• Bitcoin exchange ban in China was finally finalized and Chinese traders are already moving to Japan and South Korea. What’s the situation in Europe and in Cyprus in particular?



In general, Bitcoin is legal in the EU, though the exact treatment varies by member state and certain areas of regulation are still evolving.

Some examples include:


  • The European Union has stated in October 2015 that VAT/GST is not applicable to the conversion between traditional fiat currency and bitcoin. VAT/GST and other taxes (such as income tax) still apply to transactions made using bitcoins for goods and services.

  • Some countries have classified Bitcoin as private money (e.g. UK) or as a unit of account (e.g. Germany) and have issued relevant regulations on tax issues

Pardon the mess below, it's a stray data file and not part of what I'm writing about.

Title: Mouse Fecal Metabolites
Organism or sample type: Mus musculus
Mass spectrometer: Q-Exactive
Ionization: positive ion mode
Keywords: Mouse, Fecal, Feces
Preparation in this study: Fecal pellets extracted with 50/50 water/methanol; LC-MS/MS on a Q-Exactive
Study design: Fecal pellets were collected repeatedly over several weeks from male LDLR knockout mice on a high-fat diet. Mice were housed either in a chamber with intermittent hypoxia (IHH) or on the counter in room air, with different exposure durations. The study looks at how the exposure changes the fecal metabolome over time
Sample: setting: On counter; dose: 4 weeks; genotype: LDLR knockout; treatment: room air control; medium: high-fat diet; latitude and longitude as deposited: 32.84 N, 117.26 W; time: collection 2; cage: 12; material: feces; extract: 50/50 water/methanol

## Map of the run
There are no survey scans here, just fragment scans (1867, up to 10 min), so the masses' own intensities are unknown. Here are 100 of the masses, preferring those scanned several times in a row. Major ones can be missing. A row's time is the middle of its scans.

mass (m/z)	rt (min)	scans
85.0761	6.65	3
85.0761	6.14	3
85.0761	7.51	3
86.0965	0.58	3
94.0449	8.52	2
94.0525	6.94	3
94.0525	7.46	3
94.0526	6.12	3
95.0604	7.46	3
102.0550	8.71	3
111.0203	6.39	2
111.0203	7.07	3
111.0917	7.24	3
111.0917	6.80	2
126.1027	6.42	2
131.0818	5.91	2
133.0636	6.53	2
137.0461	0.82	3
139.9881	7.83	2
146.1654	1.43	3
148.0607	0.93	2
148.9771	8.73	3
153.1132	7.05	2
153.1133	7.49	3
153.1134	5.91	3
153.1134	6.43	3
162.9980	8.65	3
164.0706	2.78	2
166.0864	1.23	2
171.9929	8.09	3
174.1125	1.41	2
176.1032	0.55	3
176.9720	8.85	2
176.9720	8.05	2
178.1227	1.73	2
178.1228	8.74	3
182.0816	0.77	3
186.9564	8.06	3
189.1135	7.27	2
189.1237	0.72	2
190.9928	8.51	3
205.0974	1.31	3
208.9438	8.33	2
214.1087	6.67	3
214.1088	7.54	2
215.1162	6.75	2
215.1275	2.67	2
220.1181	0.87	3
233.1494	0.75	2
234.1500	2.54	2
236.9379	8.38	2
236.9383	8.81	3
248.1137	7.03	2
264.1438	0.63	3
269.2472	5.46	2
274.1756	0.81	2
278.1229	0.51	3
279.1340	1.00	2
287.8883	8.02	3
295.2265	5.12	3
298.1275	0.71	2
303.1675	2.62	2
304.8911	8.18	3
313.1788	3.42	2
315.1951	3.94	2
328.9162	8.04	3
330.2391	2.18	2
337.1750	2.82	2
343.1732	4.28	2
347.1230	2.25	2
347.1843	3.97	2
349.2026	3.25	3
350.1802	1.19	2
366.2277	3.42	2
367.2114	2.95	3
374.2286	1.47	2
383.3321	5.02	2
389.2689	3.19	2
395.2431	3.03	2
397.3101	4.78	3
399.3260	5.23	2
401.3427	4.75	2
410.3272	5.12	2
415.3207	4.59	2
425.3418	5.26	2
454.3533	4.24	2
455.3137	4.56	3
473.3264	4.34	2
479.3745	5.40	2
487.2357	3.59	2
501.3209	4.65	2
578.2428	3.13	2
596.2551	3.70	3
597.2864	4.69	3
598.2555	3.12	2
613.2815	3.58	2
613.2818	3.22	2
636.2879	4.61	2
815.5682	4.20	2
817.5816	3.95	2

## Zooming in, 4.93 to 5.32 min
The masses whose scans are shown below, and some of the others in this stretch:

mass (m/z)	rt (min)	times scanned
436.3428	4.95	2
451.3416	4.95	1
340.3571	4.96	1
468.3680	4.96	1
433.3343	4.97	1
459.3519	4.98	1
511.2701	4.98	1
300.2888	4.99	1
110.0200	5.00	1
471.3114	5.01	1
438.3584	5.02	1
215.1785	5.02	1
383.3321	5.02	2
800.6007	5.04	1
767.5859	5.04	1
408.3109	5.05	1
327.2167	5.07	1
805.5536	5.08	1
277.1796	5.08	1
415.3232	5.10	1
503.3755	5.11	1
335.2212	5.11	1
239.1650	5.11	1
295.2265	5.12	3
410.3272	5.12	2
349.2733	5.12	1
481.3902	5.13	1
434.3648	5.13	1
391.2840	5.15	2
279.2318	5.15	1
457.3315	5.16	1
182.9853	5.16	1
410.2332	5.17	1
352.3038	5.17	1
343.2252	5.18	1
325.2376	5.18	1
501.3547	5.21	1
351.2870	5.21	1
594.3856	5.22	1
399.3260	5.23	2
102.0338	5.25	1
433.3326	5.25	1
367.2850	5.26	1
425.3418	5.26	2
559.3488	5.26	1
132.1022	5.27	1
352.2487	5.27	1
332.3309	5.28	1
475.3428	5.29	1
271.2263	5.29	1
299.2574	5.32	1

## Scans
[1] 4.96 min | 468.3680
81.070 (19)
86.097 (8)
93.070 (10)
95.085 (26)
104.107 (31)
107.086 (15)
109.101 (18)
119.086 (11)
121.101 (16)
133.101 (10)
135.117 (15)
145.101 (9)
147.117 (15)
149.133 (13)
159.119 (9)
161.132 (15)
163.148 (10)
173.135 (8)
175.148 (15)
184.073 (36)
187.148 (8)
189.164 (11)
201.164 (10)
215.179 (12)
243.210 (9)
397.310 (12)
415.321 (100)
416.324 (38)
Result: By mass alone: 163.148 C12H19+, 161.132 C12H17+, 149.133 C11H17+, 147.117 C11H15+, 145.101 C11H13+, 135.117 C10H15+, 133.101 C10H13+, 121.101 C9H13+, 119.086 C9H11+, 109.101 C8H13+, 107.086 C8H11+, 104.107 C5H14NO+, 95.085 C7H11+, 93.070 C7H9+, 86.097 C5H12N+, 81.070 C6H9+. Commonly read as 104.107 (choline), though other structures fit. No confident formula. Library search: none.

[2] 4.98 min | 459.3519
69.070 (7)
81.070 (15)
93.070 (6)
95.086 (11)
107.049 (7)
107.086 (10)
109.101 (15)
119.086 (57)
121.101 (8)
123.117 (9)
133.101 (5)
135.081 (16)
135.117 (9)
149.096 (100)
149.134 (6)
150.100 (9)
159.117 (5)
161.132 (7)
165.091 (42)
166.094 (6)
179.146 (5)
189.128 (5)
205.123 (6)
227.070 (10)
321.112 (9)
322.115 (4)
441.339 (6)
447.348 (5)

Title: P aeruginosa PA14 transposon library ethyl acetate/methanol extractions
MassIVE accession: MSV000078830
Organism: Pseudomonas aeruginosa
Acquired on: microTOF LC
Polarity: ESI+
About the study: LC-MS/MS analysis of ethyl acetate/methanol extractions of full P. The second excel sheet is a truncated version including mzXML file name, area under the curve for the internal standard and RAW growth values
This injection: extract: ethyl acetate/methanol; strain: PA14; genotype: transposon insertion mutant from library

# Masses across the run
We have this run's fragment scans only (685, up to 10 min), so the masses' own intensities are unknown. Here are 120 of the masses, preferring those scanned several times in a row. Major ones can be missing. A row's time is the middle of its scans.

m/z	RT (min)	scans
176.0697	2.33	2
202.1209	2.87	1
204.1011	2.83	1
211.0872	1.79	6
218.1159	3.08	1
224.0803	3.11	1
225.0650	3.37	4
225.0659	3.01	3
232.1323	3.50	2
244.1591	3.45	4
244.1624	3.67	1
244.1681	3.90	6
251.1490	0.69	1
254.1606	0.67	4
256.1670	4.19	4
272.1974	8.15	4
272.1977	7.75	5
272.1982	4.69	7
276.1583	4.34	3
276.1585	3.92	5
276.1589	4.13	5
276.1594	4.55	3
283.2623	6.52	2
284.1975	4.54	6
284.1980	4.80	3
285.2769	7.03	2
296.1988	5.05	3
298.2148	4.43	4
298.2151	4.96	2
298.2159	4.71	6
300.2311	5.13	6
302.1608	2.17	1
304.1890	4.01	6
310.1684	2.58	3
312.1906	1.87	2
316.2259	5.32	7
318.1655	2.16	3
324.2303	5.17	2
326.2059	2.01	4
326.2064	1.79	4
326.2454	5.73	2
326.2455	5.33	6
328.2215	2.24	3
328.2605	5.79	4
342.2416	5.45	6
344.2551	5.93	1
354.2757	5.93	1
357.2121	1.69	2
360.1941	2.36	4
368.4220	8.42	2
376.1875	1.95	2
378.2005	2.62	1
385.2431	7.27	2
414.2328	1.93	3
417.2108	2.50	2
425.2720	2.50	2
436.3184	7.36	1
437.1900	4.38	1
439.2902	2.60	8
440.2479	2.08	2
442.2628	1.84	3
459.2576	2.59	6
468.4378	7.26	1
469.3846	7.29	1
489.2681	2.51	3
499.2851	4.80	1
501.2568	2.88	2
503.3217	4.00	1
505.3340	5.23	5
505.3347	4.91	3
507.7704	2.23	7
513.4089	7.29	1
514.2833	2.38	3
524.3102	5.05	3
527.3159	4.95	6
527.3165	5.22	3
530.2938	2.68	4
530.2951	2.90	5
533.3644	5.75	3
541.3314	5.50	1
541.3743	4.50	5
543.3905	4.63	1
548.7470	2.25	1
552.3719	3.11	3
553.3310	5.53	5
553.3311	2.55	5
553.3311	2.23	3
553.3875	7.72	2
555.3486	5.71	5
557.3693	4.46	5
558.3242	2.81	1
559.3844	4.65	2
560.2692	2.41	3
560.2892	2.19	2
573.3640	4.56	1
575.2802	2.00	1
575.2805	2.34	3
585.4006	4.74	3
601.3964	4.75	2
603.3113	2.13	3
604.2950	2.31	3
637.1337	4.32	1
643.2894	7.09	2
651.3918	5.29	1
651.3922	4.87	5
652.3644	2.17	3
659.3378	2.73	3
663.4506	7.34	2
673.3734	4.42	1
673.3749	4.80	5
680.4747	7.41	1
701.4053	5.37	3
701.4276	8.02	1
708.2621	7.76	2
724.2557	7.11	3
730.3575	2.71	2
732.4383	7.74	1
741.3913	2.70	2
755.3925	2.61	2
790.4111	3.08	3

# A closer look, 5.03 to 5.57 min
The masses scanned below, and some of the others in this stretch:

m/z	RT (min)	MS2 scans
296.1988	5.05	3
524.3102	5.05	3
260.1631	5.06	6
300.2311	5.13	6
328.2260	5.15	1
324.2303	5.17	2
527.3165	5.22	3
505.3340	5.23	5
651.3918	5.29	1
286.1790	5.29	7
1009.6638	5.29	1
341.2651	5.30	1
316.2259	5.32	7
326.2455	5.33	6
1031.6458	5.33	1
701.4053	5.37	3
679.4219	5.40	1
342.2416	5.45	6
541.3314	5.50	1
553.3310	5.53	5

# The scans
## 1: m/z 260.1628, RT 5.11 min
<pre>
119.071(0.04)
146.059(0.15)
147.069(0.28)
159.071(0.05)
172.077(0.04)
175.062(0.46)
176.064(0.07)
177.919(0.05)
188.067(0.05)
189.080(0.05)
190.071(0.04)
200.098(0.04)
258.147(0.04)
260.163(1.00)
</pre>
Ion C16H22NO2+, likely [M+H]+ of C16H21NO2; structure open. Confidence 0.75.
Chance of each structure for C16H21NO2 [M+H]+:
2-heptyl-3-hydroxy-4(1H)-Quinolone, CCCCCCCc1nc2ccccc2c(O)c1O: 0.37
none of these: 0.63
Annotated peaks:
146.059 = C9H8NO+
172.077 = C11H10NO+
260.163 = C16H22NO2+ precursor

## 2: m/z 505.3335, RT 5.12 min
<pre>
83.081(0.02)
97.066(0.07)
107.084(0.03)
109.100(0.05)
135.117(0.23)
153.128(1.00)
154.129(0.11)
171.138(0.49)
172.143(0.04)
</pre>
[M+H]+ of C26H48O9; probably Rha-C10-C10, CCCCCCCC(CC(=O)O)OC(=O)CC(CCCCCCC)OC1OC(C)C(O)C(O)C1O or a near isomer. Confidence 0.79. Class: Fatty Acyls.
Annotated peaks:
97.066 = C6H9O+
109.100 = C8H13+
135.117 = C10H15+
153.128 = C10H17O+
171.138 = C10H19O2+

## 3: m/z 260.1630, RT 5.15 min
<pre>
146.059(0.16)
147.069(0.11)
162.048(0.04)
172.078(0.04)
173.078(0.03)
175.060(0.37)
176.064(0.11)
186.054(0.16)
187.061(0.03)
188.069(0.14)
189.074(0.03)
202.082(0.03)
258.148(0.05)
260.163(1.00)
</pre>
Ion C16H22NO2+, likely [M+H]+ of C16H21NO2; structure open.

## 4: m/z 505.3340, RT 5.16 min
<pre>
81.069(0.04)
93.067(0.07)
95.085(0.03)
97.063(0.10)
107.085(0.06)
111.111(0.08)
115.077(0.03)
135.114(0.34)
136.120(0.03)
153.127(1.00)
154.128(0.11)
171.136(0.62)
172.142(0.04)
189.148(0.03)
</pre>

• Most jurisdictions would consider that ‘on-ramps’ to crypto-currency like exchanges would be subject to AML / KYC type regulation


Bitcoin is legal in Cyprus, though, to date, there is a fairly limited active cryptocurrency / blockchain industry within our region. The University of Nicosia is working with key stakeholders in Cyprus, with the aim to implement innovative ideas and help the country become a regional cryptocurrency/blockchain hub.




  • It seems that money in the future will be primarily transacted from user to user with digital currencies. What will happen to conventional currencies, will they become obsolete? What will the future hold for cryptocurrencies in the coming years?



Digital transactions are not solely the provenance of cryptocurrencies.   Digital transactions are increasing in number across-the-board in traditional sovereign currencies, from credit cards to online banking and so on.    Cryptocurrencies are obviously 100% digital.

We expect that in the long-term, there will be a mixed environment of national/private currencies and network tokens.

We think regulators should provide a platform that allows innovation in these areas and hopefully establish a clear and helpful legislative framework that will allow individual users and businesses to innovate.